Who can donate to Edge Fund
We will not rule out donations from companies, but will make clear in values document about not accepting funds from exploitative industries. We will not set a threshold above which we will make further checks about the source of funding. Donations will be considered on a case-by-case basis taking into account source of funds, how the donor might be able to use the donation to influence us or others and reputational risk.
Allocation of funds
All funds will go in to a central pot, rather than being allocated to certain themes. Where Edge Fund is not able to provide the level of funding requested we will help crowd fund for the balance by linking to and promoting appeals on crowd funding websites.
1 day per week wages will be paid to the Edge Fund co-ordinator.
Conflict of interest policy
Since groups and individuals working on social justice and systemic change are quite closely linked, we’ll need a conflict of interest policy which will allow potential grantees to also take part in decision-making. Social Justice Fund NorthWest have a long-standing policy that works very well, it was agreed that we would also use this. In this policy there are two levels of interest which are handled differently:-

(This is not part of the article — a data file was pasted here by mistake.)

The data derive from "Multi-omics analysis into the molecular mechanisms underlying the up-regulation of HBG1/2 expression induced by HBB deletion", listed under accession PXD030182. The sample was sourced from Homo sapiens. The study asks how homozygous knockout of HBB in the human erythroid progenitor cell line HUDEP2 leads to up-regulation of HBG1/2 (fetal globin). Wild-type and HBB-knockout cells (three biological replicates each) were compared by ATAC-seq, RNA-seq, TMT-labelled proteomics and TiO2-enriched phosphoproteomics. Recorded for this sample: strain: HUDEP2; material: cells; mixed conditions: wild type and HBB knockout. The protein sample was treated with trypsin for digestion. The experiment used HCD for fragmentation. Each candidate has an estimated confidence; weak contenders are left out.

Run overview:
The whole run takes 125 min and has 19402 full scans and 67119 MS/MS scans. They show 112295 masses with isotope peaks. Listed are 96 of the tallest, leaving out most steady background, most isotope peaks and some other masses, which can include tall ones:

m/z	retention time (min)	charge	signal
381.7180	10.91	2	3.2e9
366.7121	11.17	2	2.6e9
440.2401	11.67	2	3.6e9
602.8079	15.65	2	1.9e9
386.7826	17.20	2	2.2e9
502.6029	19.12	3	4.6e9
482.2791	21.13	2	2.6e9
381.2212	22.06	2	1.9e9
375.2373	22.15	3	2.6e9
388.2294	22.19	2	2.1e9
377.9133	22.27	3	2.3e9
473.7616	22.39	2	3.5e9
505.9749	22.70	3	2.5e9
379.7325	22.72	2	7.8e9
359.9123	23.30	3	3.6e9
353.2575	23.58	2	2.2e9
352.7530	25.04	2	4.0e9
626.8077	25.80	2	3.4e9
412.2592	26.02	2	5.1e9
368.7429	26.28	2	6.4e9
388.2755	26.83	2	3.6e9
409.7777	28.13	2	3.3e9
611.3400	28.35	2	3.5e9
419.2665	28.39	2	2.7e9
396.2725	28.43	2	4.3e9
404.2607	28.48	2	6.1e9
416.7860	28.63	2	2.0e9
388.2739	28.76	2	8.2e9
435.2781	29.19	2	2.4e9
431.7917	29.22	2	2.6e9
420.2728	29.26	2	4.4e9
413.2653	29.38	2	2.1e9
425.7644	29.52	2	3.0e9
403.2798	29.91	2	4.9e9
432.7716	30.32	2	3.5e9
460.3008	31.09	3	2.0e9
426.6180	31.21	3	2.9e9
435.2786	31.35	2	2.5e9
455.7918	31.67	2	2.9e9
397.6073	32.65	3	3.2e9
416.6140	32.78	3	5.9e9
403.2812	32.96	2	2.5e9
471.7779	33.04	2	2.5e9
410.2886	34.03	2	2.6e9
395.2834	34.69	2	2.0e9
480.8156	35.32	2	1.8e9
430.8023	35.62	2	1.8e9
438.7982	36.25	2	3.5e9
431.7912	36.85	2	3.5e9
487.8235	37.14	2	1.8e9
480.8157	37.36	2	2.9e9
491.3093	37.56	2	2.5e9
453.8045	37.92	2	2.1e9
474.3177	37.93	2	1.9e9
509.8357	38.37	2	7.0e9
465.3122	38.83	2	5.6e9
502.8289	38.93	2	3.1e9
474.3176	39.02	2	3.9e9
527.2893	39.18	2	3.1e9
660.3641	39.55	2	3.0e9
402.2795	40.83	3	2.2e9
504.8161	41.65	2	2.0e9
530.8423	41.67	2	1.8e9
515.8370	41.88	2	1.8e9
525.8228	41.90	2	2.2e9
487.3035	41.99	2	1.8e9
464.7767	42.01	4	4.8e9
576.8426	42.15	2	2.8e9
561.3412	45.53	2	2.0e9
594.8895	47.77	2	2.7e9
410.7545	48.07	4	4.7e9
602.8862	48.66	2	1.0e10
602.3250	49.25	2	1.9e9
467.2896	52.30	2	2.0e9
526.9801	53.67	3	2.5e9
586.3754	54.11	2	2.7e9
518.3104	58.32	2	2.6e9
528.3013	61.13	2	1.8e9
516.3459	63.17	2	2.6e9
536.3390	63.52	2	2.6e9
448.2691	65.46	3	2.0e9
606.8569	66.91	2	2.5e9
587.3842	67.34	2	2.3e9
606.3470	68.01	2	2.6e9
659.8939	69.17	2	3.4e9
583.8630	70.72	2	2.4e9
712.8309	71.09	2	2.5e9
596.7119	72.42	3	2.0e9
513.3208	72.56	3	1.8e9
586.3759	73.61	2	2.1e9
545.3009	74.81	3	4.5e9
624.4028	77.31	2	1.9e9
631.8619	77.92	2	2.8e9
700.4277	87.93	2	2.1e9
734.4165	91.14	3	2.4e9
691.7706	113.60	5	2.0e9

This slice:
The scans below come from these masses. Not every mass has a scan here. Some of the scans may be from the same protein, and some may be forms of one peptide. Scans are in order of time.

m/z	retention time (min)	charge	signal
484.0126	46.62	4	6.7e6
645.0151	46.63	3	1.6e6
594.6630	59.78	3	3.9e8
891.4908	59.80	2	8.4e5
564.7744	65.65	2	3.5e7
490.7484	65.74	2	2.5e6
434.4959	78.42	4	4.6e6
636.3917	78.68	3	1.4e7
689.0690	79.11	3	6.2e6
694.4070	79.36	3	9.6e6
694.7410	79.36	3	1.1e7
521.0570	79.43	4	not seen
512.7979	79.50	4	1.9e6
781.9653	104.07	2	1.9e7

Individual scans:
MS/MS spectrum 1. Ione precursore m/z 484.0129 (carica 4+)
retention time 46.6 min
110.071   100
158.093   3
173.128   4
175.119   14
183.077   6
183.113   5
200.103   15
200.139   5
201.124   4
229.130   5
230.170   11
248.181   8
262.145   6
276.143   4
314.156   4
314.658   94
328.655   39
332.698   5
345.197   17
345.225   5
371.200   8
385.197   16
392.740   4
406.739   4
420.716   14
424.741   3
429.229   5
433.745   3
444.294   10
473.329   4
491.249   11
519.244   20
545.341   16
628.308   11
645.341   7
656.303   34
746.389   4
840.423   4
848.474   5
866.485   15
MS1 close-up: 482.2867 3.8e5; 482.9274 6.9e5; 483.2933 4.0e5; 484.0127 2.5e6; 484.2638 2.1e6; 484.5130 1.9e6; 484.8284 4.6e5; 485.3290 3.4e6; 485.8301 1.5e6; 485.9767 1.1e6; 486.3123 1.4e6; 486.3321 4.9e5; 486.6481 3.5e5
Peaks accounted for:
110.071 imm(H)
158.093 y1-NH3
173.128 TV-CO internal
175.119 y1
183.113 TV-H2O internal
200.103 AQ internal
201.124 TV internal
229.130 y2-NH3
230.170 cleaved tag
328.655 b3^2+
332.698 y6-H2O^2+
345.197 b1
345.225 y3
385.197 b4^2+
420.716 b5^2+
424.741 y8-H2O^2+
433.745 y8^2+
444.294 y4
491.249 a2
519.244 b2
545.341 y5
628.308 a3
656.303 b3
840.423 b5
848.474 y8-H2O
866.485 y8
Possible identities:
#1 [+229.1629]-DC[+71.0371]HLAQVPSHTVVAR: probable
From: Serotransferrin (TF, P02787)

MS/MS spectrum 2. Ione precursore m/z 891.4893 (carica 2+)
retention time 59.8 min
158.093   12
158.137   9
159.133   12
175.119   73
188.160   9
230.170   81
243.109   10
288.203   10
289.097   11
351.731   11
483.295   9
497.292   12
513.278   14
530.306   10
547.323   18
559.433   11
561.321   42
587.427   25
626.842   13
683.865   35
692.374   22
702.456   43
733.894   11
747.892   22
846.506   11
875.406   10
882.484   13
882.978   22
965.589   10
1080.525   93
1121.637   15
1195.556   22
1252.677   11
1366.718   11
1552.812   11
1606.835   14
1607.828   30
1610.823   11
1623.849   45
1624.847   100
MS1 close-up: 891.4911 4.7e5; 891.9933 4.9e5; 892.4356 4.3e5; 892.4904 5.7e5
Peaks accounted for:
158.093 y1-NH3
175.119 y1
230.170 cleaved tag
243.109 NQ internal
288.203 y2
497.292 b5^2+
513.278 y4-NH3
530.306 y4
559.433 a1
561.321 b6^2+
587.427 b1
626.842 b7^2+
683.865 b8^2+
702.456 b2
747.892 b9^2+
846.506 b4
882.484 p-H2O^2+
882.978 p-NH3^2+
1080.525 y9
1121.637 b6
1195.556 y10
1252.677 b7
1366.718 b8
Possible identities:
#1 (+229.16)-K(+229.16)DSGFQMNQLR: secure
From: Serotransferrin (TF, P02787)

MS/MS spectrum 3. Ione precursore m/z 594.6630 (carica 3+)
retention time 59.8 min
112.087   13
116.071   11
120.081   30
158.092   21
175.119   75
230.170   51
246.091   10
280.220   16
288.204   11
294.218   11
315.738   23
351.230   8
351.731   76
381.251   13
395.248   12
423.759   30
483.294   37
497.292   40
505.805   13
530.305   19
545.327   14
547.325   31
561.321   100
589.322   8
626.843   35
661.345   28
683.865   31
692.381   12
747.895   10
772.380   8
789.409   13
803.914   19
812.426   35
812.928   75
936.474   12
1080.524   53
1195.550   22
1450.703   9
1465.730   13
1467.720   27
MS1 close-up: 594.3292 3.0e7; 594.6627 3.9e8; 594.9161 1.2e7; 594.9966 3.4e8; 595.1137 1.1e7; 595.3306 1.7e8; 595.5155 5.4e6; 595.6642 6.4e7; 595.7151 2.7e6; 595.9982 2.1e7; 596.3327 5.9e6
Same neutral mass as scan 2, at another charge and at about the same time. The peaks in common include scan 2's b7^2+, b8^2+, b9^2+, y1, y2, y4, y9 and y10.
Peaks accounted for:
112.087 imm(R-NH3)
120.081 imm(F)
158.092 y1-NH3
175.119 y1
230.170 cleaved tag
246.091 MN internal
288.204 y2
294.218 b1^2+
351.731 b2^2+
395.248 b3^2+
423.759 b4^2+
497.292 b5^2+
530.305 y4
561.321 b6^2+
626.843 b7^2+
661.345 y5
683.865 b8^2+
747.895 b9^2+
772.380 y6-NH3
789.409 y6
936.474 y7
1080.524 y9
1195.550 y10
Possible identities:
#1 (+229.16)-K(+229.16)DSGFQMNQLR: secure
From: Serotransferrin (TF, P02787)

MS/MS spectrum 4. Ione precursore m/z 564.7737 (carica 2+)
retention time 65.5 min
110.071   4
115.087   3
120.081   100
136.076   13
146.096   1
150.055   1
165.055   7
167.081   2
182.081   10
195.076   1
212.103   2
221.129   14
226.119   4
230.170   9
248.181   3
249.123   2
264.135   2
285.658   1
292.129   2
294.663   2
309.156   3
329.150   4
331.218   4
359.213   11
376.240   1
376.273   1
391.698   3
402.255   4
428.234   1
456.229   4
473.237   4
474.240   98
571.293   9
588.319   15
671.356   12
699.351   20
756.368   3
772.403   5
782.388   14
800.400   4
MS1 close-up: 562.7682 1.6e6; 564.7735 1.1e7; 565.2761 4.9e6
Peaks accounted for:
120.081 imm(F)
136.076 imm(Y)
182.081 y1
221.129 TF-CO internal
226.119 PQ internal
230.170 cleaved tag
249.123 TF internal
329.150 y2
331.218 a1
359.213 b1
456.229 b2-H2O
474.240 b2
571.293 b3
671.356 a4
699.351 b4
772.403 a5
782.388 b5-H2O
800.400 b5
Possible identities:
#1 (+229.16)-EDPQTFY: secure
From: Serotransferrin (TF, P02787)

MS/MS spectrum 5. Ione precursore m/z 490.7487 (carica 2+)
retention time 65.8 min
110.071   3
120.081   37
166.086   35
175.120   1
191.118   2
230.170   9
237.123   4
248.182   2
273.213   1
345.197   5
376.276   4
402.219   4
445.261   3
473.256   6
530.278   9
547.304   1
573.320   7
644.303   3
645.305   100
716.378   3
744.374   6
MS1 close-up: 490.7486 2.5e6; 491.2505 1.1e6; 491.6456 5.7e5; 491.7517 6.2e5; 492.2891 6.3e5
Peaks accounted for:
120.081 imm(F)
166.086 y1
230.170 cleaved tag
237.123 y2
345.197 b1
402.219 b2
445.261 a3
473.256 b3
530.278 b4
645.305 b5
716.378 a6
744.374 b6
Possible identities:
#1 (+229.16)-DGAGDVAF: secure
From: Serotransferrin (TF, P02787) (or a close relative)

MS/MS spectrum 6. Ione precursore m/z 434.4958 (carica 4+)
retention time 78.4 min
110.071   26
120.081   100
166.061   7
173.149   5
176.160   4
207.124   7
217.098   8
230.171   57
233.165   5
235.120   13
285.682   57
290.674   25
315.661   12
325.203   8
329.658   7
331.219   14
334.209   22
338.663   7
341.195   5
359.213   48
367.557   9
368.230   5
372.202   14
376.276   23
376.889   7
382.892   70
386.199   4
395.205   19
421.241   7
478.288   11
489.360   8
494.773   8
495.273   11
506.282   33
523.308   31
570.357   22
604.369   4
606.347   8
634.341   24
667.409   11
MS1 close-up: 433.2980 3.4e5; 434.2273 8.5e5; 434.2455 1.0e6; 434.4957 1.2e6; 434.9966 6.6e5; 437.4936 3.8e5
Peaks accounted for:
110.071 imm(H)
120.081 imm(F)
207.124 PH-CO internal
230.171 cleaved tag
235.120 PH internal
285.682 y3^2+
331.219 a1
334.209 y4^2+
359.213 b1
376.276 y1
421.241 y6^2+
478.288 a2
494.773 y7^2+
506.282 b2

- Level 1 interest (potential personal/ family benefit) must leave room at time of discussion;
- Level 2 interest (connection to organisation, such as donor, friend/ family member works there), member declares interest and decides for themselves if they can participate in discussion or not (cannot vote).
Letter to grantees
When cheques are sent to grantees a letter will be sent with it which defines how the funds can be used. Cashing cheque is acceptance and acknowledgement of those conditions. Funds may be given for operational costs only (to check).
We will initially review how Edge Fund is operating in 3 months time, and then again in another 6 months.
Several areas needing further work were identified with volunteers to act as sounding boards for the co-ordinator and carrying out work needed as necessary. Those areas are:
- Drafting documents (such as values doc, constitution, membership criteria, process for adding new members)
- Outreach/ networking:-
- Criteria for funding/ application procedure/ filtering applications
- External communication/ media/ finding other funders